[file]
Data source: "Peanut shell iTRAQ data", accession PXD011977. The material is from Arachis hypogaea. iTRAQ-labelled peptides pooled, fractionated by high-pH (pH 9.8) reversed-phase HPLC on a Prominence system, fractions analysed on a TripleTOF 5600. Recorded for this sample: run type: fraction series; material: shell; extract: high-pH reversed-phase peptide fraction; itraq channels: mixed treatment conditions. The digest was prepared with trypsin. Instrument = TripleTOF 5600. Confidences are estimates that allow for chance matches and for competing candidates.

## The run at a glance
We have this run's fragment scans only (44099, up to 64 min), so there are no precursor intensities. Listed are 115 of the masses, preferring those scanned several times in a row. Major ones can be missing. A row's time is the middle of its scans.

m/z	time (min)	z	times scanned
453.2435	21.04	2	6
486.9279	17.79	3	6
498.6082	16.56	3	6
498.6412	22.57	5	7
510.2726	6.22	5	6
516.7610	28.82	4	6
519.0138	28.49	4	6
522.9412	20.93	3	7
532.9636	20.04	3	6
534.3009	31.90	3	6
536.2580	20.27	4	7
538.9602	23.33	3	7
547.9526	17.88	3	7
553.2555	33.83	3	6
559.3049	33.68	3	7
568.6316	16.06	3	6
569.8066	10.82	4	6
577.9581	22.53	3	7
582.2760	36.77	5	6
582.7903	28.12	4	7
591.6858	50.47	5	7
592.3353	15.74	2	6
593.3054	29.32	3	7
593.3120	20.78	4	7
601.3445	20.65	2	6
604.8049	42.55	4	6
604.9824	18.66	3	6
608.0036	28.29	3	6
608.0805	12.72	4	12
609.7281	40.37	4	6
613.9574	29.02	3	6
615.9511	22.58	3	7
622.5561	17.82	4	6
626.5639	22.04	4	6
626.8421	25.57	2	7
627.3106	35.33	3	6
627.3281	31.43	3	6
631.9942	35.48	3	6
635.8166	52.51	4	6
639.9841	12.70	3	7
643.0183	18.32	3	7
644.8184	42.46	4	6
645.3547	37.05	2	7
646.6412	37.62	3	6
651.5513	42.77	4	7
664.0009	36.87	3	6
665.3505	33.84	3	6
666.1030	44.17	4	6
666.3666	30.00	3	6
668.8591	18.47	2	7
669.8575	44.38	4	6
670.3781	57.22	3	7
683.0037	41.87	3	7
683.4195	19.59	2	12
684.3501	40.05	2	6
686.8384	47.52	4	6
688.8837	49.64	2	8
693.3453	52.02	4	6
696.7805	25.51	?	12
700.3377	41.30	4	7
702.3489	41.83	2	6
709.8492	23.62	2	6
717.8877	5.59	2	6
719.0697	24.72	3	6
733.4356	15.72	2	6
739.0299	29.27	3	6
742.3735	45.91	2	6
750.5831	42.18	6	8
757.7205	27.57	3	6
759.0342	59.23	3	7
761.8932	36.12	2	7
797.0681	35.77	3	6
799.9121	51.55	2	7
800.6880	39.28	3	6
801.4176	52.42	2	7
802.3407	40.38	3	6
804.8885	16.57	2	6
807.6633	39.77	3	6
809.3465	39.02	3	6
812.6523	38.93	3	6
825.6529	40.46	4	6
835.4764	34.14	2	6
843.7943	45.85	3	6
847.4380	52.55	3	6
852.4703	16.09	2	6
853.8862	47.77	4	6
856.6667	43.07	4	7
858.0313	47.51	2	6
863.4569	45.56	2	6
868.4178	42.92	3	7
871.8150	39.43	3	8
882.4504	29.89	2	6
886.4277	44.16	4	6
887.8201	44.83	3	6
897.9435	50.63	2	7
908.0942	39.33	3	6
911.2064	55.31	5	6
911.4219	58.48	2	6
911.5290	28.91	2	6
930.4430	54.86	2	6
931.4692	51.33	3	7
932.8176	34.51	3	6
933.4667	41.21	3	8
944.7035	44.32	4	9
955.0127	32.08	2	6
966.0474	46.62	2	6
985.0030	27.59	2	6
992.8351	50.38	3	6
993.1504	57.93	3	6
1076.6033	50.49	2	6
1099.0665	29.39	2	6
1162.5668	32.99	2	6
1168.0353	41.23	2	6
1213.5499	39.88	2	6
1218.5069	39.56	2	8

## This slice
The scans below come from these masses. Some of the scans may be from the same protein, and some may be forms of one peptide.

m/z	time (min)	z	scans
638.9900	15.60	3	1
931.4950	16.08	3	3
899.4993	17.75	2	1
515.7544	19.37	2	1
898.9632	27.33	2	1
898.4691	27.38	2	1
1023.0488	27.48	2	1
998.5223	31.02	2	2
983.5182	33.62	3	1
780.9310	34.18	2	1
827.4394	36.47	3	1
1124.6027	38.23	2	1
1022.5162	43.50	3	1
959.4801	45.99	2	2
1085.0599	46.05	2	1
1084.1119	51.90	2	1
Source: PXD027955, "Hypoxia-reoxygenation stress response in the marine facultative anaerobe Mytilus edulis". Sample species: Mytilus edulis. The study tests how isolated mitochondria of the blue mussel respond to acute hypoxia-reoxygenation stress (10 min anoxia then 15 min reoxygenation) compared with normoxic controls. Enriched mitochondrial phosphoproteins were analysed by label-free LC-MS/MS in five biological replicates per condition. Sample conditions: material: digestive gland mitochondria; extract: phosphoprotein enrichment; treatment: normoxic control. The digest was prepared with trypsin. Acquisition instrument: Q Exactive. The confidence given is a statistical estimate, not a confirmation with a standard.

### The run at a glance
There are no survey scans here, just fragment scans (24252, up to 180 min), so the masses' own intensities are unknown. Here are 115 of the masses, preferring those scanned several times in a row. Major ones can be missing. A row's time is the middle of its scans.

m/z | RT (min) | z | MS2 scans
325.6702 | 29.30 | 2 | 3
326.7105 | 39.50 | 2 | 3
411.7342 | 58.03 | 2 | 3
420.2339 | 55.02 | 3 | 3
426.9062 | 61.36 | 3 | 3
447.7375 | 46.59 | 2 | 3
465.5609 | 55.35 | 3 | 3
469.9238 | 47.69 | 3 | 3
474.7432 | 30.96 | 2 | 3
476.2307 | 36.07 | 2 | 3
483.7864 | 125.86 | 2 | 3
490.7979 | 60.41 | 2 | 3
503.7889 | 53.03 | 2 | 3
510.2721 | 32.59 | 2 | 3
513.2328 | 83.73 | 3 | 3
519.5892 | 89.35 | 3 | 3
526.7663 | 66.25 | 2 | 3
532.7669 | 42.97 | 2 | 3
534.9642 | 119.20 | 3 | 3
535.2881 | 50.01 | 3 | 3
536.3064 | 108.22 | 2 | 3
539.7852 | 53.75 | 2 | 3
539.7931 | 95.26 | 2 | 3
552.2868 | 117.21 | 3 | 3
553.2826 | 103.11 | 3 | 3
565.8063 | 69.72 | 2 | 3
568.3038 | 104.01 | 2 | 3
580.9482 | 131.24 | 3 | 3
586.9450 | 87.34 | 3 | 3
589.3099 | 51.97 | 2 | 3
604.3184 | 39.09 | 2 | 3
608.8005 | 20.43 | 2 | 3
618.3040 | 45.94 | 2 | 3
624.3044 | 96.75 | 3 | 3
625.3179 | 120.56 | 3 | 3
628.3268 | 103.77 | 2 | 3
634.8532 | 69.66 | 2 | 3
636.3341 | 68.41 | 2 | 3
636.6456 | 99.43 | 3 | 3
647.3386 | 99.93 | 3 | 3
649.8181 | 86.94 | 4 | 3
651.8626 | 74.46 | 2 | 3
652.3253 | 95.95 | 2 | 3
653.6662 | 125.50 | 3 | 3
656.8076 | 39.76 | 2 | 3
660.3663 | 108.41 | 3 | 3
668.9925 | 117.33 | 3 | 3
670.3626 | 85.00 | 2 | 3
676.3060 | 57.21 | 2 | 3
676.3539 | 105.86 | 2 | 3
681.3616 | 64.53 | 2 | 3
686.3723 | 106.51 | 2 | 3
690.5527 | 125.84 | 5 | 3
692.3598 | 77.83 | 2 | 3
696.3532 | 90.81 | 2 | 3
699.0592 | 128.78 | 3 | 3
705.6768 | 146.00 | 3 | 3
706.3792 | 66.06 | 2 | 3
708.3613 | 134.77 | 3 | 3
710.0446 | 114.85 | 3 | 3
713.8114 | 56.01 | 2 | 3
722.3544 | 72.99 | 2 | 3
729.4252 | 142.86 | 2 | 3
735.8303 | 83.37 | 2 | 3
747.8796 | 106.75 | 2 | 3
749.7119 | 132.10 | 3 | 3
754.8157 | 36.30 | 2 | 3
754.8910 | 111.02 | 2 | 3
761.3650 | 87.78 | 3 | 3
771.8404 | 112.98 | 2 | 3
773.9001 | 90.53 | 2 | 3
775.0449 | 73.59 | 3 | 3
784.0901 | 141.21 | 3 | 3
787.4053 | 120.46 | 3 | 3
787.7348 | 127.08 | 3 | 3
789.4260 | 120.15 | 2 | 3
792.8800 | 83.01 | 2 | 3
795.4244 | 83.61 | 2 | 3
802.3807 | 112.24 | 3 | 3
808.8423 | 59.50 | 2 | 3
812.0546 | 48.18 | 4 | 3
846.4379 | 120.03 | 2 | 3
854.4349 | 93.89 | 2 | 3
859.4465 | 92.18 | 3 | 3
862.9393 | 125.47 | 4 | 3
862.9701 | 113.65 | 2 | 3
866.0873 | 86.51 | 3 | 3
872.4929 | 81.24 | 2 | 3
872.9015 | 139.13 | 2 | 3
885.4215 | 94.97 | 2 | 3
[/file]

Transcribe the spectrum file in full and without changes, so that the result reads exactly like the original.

Data source: "Peanut shell iTRAQ data", accession PXD011977. The material is from Arachis hypogaea. iTRAQ-labelled peptides pooled, fractionated by high-pH (pH 9.8) reversed-phase HPLC on a Prominence system, fractions analysed on a TripleTOF 5600. Recorded for this sample: run type: fraction series; material: shell; extract: high-pH reversed-phase peptide fraction; itraq channels: mixed treatment conditions. The digest was prepared with trypsin. Instrument = TripleTOF 5600. Confidences are estimates that allow for chance matches and for competing candidates.

## The run at a glance
We have this run's fragment scans only (44099, up to 64 min), so there are no precursor intensities. Listed are 115 of the masses, preferring those scanned several times in a row. Major ones can be missing. A row's time is the middle of its scans.

m/z	time (min)	z	times scanned
453.2435	21.04	2	6
486.9279	17.79	3	6
498.6082	16.56	3	6
498.6412	22.57	5	7
510.2726	6.22	5	6
516.7610	28.82	4	6
519.0138	28.49	4	6
522.9412	20.93	3	7
532.9636	20.04	3	6
534.3009	31.90	3	6
536.2580	20.27	4	7
538.9602	23.33	3	7
547.9526	17.88	3	7
553.2555	33.83	3	6
559.3049	33.68	3	7
568.6316	16.06	3	6
569.8066	10.82	4	6
577.9581	22.53	3	7
582.2760	36.77	5	6
582.7903	28.12	4	7
591.6858	50.47	5	7
592.3353	15.74	2	6
593.3054	29.32	3	7
593.3120	20.78	4	7
601.3445	20.65	2	6
604.8049	42.55	4	6
604.9824	18.66	3	6
608.0036	28.29	3	6
608.0805	12.72	4	12
609.7281	40.37	4	6
613.9574	29.02	3	6
615.9511	22.58	3	7
622.5561	17.82	4	6
626.5639	22.04	4	6
626.8421	25.57	2	7
627.3106	35.33	3	6
627.3281	31.43	3	6
631.9942	35.48	3	6
635.8166	52.51	4	6
639.9841	12.70	3	7
643.0183	18.32	3	7
644.8184	42.46	4	6
645.3547	37.05	2	7
646.6412	37.62	3	6
651.5513	42.77	4	7
664.0009	36.87	3	6
665.3505	33.84	3	6
666.1030	44.17	4	6
666.3666	30.00	3	6
668.8591	18.47	2	7
669.8575	44.38	4	6
670.3781	57.22	3	7
683.0037	41.87	3	7
683.4195	19.59	2	12
684.3501	40.05	2	6
686.8384	47.52	4	6
688.8837	49.64	2	8
693.3453	52.02	4	6
696.7805	25.51	?	12
700.3377	41.30	4	7
702.3489	41.83	2	6
709.8492	23.62	2	6
717.8877	5.59	2	6
719.0697	24.72	3	6
733.4356	15.72	2	6
739.0299	29.27	3	6
742.3735	45.91	2	6
750.5831	42.18	6	8
757.7205	27.57	3	6
759.0342	59.23	3	7
761.8932	36.12	2	7
797.0681	35.77	3	6
799.9121	51.55	2	7
800.6880	39.28	3	6
801.4176	52.42	2	7
802.3407	40.38	3	6
804.8885	16.57	2	6
807.6633	39.77	3	6
809.3465	39.02	3	6
812.6523	38.93	3	6
825.6529	40.46	4	6
835.4764	34.14	2	6
843.7943	45.85	3	6
847.4380	52.55	3	6
852.4703	16.09	2	6
853.8862	47.77	4	6
856.6667	43.07	4	7
858.0313	47.51	2	6
863.4569	45.56	2	6
868.4178	42.92	3	7
871.8150	39.43	3	8
882.4504	29.89	2	6
886.4277	44.16	4	6
887.8201	44.83	3	6
897.9435	50.63	2	7
908.0942	39.33	3	6
911.2064	55.31	5	6
911.4219	58.48	2	6
911.5290	28.91	2	6
930.4430	54.86	2	6
931.4692	51.33	3	7
932.8176	34.51	3	6
933.4667	41.21	3	8
944.7035	44.32	4	9
955.0127	32.08	2	6
966.0474	46.62	2	6
985.0030	27.59	2	6
992.8351	50.38	3	6
993.1504	57.93	3	6
1076.6033	50.49	2	6
1099.0665	29.39	2	6
1162.5668	32.99	2	6
1168.0353	41.23	2	6
1213.5499	39.88	2	6
1218.5069	39.56	2	8

## This slice
The scans below come from these masses. Some of the scans may be from the same protein, and some may be forms of one peptide.

m/z	time (min)	z	scans
638.9900	15.60	3	1
931.4950	16.08	3	3
899.4993	17.75	2	1
515.7544	19.37	2	1
898.9632	27.33	2	1
898.4691	27.38	2	1
1023.0488	27.48	2	1
998.5223	31.02	2	2
983.5182	33.62	3	1
780.9310	34.18	2	1
827.4394	36.47	3	1
1124.6027	38.23	2	1
1022.5162	43.50	3	1
959.4801	45.99	2	2
1085.0599	46.05	2	1
1084.1119	51.90	2	1
Source: PXD027955, "Hypoxia-reoxygenation stress response in the marine facultative anaerobe Mytilus edulis". Sample species: Mytilus edulis. The study tests how isolated mitochondria of the blue mussel respond to acute hypoxia-reoxygenation stress (10 min anoxia then 15 min reoxygenation) compared with normoxic controls. Enriched mitochondrial phosphoproteins were analysed by label-free LC-MS/MS in five biological replicates per condition. Sample conditions: material: digestive gland mitochondria; extract: phosphoprotein enrichment; treatment: normoxic control. The digest was prepared with trypsin. Acquisition instrument: Q Exactive. The confidence given is a statistical estimate, not a confirmation with a standard.

### The run at a glance
There are no survey scans here, just fragment scans (24252, up to 180 min), so the masses' own intensities are unknown. Here are 115 of the masses, preferring those scanned several times in a row. Major ones can be missing. A row's time is the middle of its scans.

m/z | RT (min) | z | MS2 scans
325.6702 | 29.30 | 2 | 3
326.7105 | 39.50 | 2 | 3
411.7342 | 58.03 | 2 | 3
420.2339 | 55.02 | 3 | 3
426.9062 | 61.36 | 3 | 3
447.7375 | 46.59 | 2 | 3
465.5609 | 55.35 | 3 | 3
469.9238 | 47.69 | 3 | 3
474.7432 | 30.96 | 2 | 3
476.2307 | 36.07 | 2 | 3
483.7864 | 125.86 | 2 | 3
490.7979 | 60.41 | 2 | 3
503.7889 | 53.03 | 2 | 3
510.2721 | 32.59 | 2 | 3
513.2328 | 83.73 | 3 | 3
519.5892 | 89.35 | 3 | 3
526.7663 | 66.25 | 2 | 3
532.7669 | 42.97 | 2 | 3
534.9642 | 119.20 | 3 | 3
535.2881 | 50.01 | 3 | 3
536.3064 | 108.22 | 2 | 3
539.7852 | 53.75 | 2 | 3
539.7931 | 95.26 | 2 | 3
552.2868 | 117.21 | 3 | 3
553.2826 | 103.11 | 3 | 3
565.8063 | 69.72 | 2 | 3
568.3038 | 104.01 | 2 | 3
580.9482 | 131.24 | 3 | 3
586.9450 | 87.34 | 3 | 3
589.3099 | 51.97 | 2 | 3
604.3184 | 39.09 | 2 | 3
608.8005 | 20.43 | 2 | 3
618.3040 | 45.94 | 2 | 3
624.3044 | 96.75 | 3 | 3
625.3179 | 120.56 | 3 | 3
628.3268 | 103.77 | 2 | 3
634.8532 | 69.66 | 2 | 3
636.3341 | 68.41 | 2 | 3
636.6456 | 99.43 | 3 | 3
647.3386 | 99.93 | 3 | 3
649.8181 | 86.94 | 4 | 3
651.8626 | 74.46 | 2 | 3
652.3253 | 95.95 | 2 | 3
653.6662 | 125.50 | 3 | 3
656.8076 | 39.76 | 2 | 3
660.3663 | 108.41 | 3 | 3
668.9925 | 117.33 | 3 | 3
670.3626 | 85.00 | 2 | 3
676.3060 | 57.21 | 2 | 3
676.3539 | 105.86 | 2 | 3
681.3616 | 64.53 | 2 | 3
686.3723 | 106.51 | 2 | 3
690.5527 | 125.84 | 5 | 3
692.3598 | 77.83 | 2 | 3
696.3532 | 90.81 | 2 | 3
699.0592 | 128.78 | 3 | 3
705.6768 | 146.00 | 3 | 3
706.3792 | 66.06 | 2 | 3
708.3613 | 134.77 | 3 | 3
710.0446 | 114.85 | 3 | 3
713.8114 | 56.01 | 2 | 3
722.3544 | 72.99 | 2 | 3
729.4252 | 142.86 | 2 | 3
735.8303 | 83.37 | 2 | 3
747.8796 | 106.75 | 2 | 3
749.7119 | 132.10 | 3 | 3
754.8157 | 36.30 | 2 | 3
754.8910 | 111.02 | 2 | 3
761.3650 | 87.78 | 3 | 3
771.8404 | 112.98 | 2 | 3
773.9001 | 90.53 | 2 | 3
775.0449 | 73.59 | 3 | 3
784.0901 | 141.21 | 3 | 3
787.4053 | 120.46 | 3 | 3
787.7348 | 127.08 | 3 | 3
789.4260 | 120.15 | 2 | 3
792.8800 | 83.01 | 2 | 3
795.4244 | 83.61 | 2 | 3
802.3807 | 112.24 | 3 | 3
808.8423 | 59.50 | 2 | 3
812.0546 | 48.18 | 4 | 3
846.4379 | 120.03 | 2 | 3
854.4349 | 93.89 | 2 | 3
859.4465 | 92.18 | 3 | 3
862.9393 | 125.47 | 4 | 3
862.9701 | 113.65 | 2 | 3
866.0873 | 86.51 | 3 | 3
872.4929 | 81.24 | 2 | 3
872.9015 | 139.13 | 2 | 3
885.4215 | 94.97 | 2 | 3